Joyful. Funny. Witty. Classy. Clever. Rascal. Beloved. These are just some of the words that have been used to describe Lili Yuriko Tokuda. The Donkey Mill ‘ohana is deeply honored to know her and to have been her “second home,” as she lovingly called it. Everyone looked forward to seeing Lili at the Mill on Thursdays; her energy attracted countless people to gather together, enjoy a meal, and talk-story. Her spirit is very much alive and present at the Mill through the lasting impression she has left on those that were fortunate enough to know her.

Lili gave generously to the Mill in every way she could; through countless volunteer hours, her famous home-cooked potluck meals, cleaning high and low, and through generous financial support. Her dedication demonstrated to all of us what true friendship and aloha looks like. In 2020 on Lili’s 97th birthday, she decided to retire from volunteering at the Mill. For 16 years, Lili volunteered every Thursday and it is estimated that she volunteered over 5,000 days, equalling over 25,000 hours of dedicated service to the Mill. She was awarded a Certificate of Appreciation from the County of Hawai‘i to great fanfare and celebration. On her 100th birthday earlier this year, Mayor Mitch Roth issued a proclamation that henceforth February 14th shall be known as Lili Tokuda Day for Hawai‘i County.

The legacy of the Donkey Mill Art Center would not be possible without the support of many who believe in the mission to build a better and stronger community. Lili and her beautiful ‘ohana (Terry, Gudrun, Sage, Tlaloc and Jay) have contributed to our fundraising and educational programming for over 15 years. Throwing hundreds of bowls for our Cool Fusion events, harvesting wauke and preparing the fiber for our paper making projects, teaching silk screening during Project Art, and endless amounts of hana hana that involved setting up for events, building, cleaning, and restoring. Lili also made our Thursday lunch potlucks very popular by centralizing sharing food and stories and it became the heartbeat of our community kitchen. People would call just to ask if Lili was there so they could come for a visit. The famous dishes she shared included flan, salmon cakes with caper sauce, egg foo young, fried eggplant, rum cake and chirashi rice. Lili always raised the bar and made every Thursday special. We all will continue to aspire to be more like Lili each day.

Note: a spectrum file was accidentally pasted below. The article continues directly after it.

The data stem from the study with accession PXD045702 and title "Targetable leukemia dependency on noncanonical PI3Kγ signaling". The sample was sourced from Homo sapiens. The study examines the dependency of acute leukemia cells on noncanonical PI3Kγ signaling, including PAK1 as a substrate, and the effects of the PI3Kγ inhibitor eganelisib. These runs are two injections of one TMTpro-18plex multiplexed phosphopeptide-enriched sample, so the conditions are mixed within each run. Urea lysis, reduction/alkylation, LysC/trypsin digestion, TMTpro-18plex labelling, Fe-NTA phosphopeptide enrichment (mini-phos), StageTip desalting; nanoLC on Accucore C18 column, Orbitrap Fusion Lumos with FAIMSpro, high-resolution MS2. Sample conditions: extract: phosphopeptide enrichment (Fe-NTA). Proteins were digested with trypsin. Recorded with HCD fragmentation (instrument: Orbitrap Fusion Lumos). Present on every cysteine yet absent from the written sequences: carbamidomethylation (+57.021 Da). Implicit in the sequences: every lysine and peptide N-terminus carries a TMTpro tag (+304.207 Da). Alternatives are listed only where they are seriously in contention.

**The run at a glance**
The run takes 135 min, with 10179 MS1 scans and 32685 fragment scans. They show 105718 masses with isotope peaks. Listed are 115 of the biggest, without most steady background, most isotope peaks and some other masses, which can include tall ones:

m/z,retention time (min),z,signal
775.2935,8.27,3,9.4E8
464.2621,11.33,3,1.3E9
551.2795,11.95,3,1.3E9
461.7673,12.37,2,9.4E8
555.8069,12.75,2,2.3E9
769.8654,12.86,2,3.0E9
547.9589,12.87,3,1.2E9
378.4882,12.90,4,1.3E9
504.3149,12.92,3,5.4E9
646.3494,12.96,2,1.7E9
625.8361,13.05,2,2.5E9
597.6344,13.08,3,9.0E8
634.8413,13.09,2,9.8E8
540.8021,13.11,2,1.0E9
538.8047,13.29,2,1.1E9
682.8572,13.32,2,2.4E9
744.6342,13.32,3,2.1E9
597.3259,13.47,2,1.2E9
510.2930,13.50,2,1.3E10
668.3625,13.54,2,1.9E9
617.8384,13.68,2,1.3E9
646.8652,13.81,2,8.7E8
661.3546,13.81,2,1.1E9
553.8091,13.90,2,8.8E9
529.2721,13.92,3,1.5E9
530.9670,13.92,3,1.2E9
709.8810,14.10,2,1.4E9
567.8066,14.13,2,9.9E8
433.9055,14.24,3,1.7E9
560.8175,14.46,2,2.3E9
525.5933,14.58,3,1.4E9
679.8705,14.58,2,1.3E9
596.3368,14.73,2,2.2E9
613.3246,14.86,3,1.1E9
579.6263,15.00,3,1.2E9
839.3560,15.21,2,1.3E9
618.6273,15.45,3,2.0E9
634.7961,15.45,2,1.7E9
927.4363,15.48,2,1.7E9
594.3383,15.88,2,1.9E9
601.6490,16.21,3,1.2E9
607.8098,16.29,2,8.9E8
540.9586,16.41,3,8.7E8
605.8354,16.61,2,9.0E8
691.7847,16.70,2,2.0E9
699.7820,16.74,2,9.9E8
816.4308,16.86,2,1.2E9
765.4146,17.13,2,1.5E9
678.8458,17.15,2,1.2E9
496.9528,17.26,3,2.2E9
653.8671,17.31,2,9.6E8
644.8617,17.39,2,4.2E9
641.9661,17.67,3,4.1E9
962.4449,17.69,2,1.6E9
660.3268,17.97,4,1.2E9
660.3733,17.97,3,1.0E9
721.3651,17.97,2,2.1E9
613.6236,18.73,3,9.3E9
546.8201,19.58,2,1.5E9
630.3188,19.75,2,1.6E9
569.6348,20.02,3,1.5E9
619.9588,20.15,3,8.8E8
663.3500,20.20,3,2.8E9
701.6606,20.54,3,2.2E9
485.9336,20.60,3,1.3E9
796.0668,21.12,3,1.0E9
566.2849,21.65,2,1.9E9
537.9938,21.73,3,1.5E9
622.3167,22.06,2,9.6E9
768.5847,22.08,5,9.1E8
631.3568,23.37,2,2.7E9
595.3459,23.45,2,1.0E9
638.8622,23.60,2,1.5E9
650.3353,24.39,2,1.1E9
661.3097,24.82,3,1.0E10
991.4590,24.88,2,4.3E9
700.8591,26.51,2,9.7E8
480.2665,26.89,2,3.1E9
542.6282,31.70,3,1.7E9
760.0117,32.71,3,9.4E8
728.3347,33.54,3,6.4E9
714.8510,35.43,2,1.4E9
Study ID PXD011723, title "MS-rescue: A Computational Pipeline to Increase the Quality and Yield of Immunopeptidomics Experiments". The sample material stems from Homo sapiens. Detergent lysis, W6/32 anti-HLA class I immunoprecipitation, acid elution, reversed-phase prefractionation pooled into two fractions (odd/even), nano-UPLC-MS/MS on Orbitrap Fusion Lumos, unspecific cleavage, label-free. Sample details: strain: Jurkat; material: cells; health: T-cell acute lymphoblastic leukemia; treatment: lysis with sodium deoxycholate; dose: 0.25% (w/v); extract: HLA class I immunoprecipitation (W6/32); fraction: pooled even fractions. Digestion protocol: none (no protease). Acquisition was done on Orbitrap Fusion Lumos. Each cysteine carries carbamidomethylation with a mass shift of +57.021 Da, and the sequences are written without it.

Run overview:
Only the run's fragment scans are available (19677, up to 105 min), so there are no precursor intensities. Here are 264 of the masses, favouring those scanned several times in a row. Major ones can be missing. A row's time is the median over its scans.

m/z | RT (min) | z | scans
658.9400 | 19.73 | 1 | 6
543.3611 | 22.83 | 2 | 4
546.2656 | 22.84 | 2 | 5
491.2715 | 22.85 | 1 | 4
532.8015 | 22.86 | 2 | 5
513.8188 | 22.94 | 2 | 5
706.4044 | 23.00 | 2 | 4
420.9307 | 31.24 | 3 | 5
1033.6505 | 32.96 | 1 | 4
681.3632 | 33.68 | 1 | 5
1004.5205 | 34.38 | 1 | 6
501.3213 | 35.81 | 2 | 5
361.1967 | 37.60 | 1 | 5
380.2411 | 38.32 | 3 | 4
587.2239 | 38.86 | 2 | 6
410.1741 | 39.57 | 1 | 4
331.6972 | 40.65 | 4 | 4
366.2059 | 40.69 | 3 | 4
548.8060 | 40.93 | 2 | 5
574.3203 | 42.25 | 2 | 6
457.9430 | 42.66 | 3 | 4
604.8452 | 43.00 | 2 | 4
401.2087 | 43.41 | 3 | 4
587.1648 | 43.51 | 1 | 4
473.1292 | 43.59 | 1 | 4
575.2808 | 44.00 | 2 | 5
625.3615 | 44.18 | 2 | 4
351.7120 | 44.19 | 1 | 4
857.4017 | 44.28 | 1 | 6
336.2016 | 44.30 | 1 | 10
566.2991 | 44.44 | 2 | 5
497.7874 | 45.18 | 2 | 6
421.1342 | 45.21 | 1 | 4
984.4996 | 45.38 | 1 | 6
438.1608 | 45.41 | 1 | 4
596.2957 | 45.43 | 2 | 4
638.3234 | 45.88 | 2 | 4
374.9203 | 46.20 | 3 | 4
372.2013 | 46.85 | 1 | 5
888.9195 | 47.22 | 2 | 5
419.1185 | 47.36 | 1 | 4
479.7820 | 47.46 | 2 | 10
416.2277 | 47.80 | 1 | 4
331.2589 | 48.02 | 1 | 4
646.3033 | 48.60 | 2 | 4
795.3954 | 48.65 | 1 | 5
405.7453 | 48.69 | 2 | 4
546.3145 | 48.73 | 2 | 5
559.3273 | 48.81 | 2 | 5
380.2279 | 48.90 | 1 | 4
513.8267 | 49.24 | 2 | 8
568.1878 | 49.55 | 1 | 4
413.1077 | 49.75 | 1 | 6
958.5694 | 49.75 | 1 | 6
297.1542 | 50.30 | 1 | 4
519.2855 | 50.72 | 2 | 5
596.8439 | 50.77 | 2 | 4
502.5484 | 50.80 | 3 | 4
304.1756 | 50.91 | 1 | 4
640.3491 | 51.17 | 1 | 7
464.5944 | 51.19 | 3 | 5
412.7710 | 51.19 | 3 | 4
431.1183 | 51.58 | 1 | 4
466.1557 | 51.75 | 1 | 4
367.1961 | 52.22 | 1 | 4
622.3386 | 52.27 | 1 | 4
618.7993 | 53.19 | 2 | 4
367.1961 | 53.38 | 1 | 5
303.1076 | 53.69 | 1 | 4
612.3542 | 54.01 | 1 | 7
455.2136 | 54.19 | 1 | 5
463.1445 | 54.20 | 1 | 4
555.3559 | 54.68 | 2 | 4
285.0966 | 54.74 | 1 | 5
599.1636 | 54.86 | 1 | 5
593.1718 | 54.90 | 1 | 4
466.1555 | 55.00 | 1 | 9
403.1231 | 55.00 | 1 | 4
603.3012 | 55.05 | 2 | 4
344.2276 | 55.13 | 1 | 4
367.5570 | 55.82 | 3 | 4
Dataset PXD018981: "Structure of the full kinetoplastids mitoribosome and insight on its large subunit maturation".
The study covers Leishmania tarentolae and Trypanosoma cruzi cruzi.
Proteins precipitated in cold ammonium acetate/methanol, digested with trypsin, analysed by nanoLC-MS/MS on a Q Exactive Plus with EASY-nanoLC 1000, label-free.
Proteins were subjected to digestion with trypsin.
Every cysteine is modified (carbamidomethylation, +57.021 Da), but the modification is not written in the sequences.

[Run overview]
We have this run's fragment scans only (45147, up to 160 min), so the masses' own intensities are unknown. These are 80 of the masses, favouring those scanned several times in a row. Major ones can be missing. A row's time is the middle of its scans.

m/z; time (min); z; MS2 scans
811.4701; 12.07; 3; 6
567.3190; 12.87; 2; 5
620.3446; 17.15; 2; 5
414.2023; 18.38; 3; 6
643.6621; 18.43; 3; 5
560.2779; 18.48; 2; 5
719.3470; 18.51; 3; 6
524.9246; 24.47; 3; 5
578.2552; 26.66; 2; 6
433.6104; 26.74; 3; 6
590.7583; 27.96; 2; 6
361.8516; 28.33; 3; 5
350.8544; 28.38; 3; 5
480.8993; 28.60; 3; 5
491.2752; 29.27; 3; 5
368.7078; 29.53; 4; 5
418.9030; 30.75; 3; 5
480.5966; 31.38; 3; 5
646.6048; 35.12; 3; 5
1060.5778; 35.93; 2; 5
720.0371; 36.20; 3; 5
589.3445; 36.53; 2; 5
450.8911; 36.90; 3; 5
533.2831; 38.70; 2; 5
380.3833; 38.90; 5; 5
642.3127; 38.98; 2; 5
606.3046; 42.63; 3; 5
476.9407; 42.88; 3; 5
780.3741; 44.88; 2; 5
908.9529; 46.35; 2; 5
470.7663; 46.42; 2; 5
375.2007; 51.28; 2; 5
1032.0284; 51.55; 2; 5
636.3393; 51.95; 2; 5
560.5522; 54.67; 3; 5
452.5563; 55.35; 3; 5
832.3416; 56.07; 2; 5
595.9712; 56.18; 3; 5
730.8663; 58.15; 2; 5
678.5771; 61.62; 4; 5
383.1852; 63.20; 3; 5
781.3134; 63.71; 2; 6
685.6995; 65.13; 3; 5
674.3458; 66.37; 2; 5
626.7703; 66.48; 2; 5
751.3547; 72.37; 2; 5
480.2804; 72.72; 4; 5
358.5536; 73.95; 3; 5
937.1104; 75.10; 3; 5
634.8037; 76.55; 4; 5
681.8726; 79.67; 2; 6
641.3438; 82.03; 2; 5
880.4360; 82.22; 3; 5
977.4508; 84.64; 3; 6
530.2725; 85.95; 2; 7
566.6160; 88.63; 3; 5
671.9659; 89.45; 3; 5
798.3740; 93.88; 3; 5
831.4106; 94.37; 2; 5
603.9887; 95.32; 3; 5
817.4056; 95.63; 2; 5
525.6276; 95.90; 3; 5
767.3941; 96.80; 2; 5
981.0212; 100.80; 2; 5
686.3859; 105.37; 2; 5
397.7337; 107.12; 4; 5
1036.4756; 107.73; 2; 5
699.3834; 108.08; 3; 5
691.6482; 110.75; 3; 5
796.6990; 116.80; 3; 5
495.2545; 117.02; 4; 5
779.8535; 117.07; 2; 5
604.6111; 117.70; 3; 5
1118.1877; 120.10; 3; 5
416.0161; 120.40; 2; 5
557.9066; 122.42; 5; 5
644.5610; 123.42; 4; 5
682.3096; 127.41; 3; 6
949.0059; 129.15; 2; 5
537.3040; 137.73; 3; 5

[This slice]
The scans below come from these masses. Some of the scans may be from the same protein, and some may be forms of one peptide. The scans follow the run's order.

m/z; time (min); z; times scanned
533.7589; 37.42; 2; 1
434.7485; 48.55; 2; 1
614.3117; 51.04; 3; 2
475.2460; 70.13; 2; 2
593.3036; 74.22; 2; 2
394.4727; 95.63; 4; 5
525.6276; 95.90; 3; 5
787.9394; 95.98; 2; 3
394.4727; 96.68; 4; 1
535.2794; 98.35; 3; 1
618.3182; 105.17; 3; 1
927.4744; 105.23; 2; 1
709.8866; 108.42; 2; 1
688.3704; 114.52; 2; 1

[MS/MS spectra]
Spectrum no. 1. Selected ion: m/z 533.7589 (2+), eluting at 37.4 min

A memorial service for Lili was held on September 16, 2023 at Kona Baptist Church. The family requests in lieu of flowers to consider a donation to the Donkey Mill in memory of Lili Yuriko Tokuda. If you are so inclined, you can also write Lili a last letter about how she impacted your life or reminisce about the good times you shared. If you would like to make a gift in memory of Lili, you can do so online here or mail donations to: Donkey Mill Art Center, 78-6670 Mamalahoa Hwy, Holualoa, HI 96725. Letters to Lili may be mailed to the same address or emailed to us at and we will forward them to the family.

ありがと ございました ~ Arigatogozaimashita, Lili-sama. 

To read more about Lili Tokuda’s incredible life and some of her writings, please visit her blog:


Lili Yuriko Tokuda, 100 years, of Kailua Kona, Hawaii passed away on August 5, 2023. Lili is survived by her three sons; Tlaloc (Hawaii), Randy/Susie (Wife) (Reno, NV) and Terry/Gudrun (Wife) (Hawaii); Grand children; Shannon (NV), Jay (Nv), Awan (Aus), and Sage (Hawaii); Nieces/Nephews; Naomi, Reiko, Robin, Keith K, Mark K., Carolyn, Marian K, Jody, Jill, Julie, Mark Hirano and a large ohana of other relatives. Lili (Yuri) was born in 1923 in Seattle, Washington on Valentine’s Day. The daughter of Hazue and Eitaro Sekiguchi of Japan who immigrated to the U.S. around the turn of the century. Lili was the youngest of four children. Her siblings were; George, Emiko, and Nappy. With her father sick, he (died 3 years later) and Lili were sent to Japan, where she lived and was educated until she graduated from high school. She attended Ferris School (first high school in Japan) in Yokohama, Japan. In 1940 Lili rejoined her family in Hollywood, California, where her mother owned and operated a grocery store. Lili briefly attended Los Angeles College, when the second world war broke out. Her family was incarcerated (FDR’s executive order: 9066) at Heart Mountain prison camp in Wyoming in early 1942 where she met her future husband, Tadd Tokuda (442nd/522; fought 2 years in Europe). They had 3 sons and made their home in West Los Angeles, CA. Lili was an accountant at UCLA where she worked for nearly 20 years. After her husband died in 2003, she moved to Hawaii and lived with her son Terry, his wife, Gudrun and their son, Sage. She was a loving g/gg/mother, avid cook, voracious reader, gifted writer (blog: art patron (Donkey Mill). Lili easily shared with others her aloha, humor, grace, style, food, friendship and loving ways and she will be missed by all who knew her.